Paul woke in a cold sweat. Theatre X, an experimental independent theater company in Milwaukee had dropped its final curtain more than a dozen years ago, and he had forgotten about the talkback after the play. The discussion had turned to how to deliver lines in a convincing way. Someone asked for an example and one of the actresses had stepped forward, motioned for a spotlight, and said, “Number 17, kill me!” The light had cut out, and when it came on again, she was laying on her back her rib cage not moving. Another cast member stepped forward, made eye contact with the now quieted audience, and whispered, “Number 23, kill me.” When the light came back on, he was curled in a ball his hand clutching his throat.
The director, who was sitting to one side, came to stage-center and asked if anyone in the audience would like to try delivering the lines. He smiled. “It’s not like the joke about the traveling salesman convention where there’s one number that designates a joke that isn’t funny. Here any number will do. And you can stay in place; we’ll bring a mike around.”
A couple of hands went up. The director brought the mike to the volunteer closest to him, a young man Paul’s age, and to relieve any tension, suggested that the first volunteer should “just think of this as an audition.” It was clear to Paul that neither of the volunteers would get the part. He was tempted to try it himself: stand up, and say, “Number 79, Kill ME!” However, the thought quickly became too real. He was afraid to take a chance. He found himself looking around the audience to see if there was anyone looking at him with intent to kill. He was about to rush out in a panic when the director moved on to another question.
Paul hardly heard anything that followed. When the talkback was over, he left the theatre and stopped at the first bar he found. A shot of whiskey and a beer calmed his nerves. He all but looked for an assassin under his bed when he got home and took a tranquilizer along with another beer before retiring.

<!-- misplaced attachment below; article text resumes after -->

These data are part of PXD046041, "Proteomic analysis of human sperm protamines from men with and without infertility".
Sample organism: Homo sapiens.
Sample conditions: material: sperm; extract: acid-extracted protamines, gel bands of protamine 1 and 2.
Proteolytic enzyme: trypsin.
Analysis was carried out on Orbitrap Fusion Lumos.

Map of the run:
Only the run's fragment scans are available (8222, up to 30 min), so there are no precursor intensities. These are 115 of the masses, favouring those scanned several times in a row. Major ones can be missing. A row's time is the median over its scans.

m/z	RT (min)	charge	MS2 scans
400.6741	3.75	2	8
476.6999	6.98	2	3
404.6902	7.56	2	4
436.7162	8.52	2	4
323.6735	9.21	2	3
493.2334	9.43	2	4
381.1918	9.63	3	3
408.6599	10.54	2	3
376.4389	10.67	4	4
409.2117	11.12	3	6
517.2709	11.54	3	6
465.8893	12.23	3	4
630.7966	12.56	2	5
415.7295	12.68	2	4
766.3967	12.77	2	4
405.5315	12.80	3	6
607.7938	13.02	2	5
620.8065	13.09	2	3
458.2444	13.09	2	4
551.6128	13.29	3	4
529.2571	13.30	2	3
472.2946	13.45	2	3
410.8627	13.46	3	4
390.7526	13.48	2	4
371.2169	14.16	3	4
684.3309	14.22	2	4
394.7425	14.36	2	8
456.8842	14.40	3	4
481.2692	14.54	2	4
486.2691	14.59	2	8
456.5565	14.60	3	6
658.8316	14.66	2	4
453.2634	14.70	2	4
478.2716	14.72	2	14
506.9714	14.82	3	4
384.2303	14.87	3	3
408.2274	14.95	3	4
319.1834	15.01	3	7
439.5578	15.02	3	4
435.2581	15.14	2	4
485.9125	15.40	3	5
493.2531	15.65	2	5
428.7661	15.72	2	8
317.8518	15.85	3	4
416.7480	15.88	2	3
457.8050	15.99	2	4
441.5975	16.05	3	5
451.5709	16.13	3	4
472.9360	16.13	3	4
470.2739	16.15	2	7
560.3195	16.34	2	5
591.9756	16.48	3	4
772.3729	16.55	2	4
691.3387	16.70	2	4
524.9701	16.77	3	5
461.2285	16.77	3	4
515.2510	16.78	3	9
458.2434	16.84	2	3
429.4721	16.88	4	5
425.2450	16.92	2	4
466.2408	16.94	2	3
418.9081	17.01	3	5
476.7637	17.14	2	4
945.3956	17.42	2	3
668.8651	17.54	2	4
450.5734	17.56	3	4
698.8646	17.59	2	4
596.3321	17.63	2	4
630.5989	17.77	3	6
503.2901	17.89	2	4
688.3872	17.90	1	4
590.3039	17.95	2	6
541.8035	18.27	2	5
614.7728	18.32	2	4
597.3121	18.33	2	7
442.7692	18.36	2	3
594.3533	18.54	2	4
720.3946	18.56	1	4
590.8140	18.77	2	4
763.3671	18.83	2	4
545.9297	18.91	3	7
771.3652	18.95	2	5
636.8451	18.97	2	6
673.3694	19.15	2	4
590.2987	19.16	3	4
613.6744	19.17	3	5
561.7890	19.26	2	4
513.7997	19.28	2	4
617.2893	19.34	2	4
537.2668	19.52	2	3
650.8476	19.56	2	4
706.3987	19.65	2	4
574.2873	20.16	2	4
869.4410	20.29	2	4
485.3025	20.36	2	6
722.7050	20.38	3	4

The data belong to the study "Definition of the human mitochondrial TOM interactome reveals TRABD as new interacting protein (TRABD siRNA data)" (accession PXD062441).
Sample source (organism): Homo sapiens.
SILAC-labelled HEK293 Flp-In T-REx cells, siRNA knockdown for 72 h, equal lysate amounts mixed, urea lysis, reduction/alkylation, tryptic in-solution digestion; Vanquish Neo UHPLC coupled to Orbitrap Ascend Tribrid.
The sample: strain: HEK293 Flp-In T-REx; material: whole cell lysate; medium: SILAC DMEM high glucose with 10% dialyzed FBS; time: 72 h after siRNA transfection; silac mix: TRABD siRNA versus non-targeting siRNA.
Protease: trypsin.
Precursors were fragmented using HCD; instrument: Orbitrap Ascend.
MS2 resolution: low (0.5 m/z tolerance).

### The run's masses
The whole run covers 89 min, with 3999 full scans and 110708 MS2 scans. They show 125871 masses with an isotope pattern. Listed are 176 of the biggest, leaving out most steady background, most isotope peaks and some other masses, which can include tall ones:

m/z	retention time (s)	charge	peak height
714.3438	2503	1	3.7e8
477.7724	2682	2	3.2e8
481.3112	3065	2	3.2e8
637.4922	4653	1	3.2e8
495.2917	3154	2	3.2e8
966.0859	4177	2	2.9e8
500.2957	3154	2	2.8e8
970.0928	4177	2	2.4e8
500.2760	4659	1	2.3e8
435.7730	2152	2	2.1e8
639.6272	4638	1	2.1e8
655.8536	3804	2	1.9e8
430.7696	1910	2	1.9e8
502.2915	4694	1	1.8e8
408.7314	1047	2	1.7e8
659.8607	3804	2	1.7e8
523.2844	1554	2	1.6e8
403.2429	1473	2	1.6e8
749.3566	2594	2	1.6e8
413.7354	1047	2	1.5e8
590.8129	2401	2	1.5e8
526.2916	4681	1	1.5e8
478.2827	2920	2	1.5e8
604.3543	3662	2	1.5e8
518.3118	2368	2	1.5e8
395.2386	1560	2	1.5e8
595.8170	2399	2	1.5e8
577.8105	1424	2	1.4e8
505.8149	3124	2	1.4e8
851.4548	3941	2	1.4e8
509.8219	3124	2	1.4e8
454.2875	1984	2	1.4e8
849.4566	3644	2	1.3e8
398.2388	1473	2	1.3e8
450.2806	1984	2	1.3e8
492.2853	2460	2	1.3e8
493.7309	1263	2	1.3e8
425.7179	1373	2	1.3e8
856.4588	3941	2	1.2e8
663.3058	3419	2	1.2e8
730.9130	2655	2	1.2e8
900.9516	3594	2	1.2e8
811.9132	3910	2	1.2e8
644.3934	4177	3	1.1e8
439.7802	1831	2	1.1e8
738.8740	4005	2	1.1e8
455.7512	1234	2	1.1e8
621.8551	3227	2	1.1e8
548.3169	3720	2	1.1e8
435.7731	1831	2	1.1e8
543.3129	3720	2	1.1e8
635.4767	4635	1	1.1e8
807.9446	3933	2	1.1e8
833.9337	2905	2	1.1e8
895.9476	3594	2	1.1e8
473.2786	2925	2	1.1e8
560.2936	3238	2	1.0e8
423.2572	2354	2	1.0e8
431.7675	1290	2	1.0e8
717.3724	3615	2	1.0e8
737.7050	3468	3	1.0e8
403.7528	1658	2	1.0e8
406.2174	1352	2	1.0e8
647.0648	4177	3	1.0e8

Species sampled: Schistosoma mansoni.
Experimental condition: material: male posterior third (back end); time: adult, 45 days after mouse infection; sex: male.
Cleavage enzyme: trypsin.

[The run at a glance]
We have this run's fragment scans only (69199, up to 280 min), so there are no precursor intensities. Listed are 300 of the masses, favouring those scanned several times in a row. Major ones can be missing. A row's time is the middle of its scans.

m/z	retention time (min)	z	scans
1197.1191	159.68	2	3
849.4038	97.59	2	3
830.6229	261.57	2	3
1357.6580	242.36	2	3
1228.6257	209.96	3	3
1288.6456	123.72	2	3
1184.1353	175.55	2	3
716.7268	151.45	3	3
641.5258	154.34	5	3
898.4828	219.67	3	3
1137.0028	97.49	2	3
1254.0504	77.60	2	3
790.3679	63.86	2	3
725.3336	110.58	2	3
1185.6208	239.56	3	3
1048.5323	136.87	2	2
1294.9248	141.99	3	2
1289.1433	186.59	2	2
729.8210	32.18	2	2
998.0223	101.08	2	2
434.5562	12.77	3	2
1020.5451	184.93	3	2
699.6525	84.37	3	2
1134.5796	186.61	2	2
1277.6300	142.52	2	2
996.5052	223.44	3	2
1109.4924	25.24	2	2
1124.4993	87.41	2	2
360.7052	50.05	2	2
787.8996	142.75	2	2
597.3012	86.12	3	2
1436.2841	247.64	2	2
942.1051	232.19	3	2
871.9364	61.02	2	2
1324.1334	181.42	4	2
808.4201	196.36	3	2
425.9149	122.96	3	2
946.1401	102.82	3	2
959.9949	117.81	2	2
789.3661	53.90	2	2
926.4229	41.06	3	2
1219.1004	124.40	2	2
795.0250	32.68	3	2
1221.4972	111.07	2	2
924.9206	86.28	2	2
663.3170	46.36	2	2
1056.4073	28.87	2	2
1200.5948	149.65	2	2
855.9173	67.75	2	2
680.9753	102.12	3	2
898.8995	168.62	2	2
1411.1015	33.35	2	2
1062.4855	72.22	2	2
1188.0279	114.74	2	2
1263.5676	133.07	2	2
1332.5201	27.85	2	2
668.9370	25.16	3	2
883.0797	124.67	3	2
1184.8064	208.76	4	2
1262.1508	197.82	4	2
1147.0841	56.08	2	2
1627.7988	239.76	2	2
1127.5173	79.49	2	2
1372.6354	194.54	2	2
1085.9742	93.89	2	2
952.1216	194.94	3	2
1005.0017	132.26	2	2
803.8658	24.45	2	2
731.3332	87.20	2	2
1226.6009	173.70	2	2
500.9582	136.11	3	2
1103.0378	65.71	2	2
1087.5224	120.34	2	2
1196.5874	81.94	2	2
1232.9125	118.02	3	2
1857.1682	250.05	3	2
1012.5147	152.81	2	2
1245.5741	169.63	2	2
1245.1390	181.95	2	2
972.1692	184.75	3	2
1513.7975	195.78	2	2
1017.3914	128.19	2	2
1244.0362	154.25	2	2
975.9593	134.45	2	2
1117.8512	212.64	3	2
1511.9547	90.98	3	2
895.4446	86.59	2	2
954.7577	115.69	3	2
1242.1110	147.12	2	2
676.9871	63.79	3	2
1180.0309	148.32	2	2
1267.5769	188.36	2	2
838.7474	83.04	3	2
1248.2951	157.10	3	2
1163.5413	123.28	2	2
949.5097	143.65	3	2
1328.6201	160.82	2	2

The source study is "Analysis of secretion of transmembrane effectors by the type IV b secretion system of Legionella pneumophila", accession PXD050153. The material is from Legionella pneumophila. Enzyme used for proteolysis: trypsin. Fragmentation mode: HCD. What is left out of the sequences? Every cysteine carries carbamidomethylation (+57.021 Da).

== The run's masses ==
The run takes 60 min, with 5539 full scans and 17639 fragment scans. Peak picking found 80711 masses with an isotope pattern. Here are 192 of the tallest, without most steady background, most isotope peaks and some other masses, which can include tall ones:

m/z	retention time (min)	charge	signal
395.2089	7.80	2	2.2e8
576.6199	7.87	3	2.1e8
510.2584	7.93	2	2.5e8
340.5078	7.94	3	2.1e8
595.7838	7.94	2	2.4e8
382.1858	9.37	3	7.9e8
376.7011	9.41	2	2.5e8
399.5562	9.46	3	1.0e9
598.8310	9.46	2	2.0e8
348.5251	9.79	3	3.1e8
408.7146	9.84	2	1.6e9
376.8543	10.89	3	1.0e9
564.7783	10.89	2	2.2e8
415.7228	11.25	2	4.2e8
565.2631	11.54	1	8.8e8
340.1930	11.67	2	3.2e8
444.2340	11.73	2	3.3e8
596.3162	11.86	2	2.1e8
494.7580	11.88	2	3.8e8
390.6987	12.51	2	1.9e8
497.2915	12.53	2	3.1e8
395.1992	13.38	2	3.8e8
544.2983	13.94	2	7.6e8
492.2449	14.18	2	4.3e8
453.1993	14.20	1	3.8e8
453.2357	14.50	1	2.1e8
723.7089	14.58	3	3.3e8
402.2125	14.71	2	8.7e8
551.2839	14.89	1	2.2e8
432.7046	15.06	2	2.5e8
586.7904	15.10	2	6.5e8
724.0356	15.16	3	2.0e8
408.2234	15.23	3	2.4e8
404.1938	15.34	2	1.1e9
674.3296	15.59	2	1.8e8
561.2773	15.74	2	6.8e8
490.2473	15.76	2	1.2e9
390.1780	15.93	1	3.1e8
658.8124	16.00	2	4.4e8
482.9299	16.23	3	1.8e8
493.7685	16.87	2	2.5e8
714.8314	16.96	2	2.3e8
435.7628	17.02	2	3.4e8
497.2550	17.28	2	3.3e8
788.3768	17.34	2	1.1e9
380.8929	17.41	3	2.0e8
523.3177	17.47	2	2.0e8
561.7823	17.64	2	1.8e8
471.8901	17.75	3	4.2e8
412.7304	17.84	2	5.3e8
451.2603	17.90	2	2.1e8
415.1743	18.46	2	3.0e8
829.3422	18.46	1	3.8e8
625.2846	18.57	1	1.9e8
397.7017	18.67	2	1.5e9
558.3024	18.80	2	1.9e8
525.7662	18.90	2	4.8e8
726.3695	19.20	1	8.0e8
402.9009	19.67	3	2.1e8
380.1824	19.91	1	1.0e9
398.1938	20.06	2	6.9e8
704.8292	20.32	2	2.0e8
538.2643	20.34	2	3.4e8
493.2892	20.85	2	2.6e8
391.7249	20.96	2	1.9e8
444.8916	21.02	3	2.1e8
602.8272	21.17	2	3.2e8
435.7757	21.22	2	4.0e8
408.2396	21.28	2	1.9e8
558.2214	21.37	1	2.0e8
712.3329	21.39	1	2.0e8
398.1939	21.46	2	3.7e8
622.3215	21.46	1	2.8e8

Over the years, he had successfully suppressed the memory of that night but now in his dream it had come back with a vengeance. He got up, put on his robe, and went into his study where he poured himself a stiff shot of whiskey. He sat down in his reading chair, the crystal glass on the end table alongside. He looked around the wood-paneled room. Paul, you’ve done all right for yourself. Seventy-eight and still getting out. You’d be a prize catch if you ever moved into a retirement community. He took a healthy sip from the glass then got up and paced around the room. Finally, he stopped and sat down at his desk, where he finished the whiskey.
He couldn’t get the dream out of his head. It was as vivid as if he had just returned from the theatre. He felt his heart beating louder. Damn, you’ve never been a coward and this house has thick walls. Just shout out those lines and be done with it!
He got up and replenished his drink. He had to pee. He closed his eyes as he relieved himself and remembered that the talkback was after a puppet rendition of Macbeth. Frightening, it was like a scary Japanese movie on steroids. Probably the best play I ever saw. He washed his hands and stared at his reflection in the mirror, moving his hand to the rings under his eyes. Never saw those before. It must be the dream. He threw out his chest, snarled at his reflection, and taunted, “Coward! Chicken shit! Go back there and say it. Take a chance – what can go wrong?”
He returned to the study, picked up the glass, and then put it down. Again, he paced around the room – to the door, back to the desk, and around to his reading chair. He picked up the glass and drained it in three swallows. He coughed once and decided a faster pace would generate the energy he needed. He stopped in front of the desk and stared at an imaginary image of himself sitting there. Then he took a deep breath, let it out, and yelled, “Number 79. KILL ME!”
His eyes opened wide and his hand shot to his chest. His face twisted in pain as he fell to the floor.
Kenneth Kapp was a professor of Mathematics and did research at University of Wisconsin-Milwaukee [Ph.D., 1967, University of Wisconsin-Madison]. Following that, he “starved” as ceramicist and welder [local galleries]. Since he needed to eat he worked for IBM until being downsized in 2000. He now teaches yoga and writes. He lives with his wife and beagle in Shorewood, Wisconsin. He enjoys the many excellent chamber music concerts available in Milwaukee. He’s a home brewer and runs whitewater rivers with his son in the summer.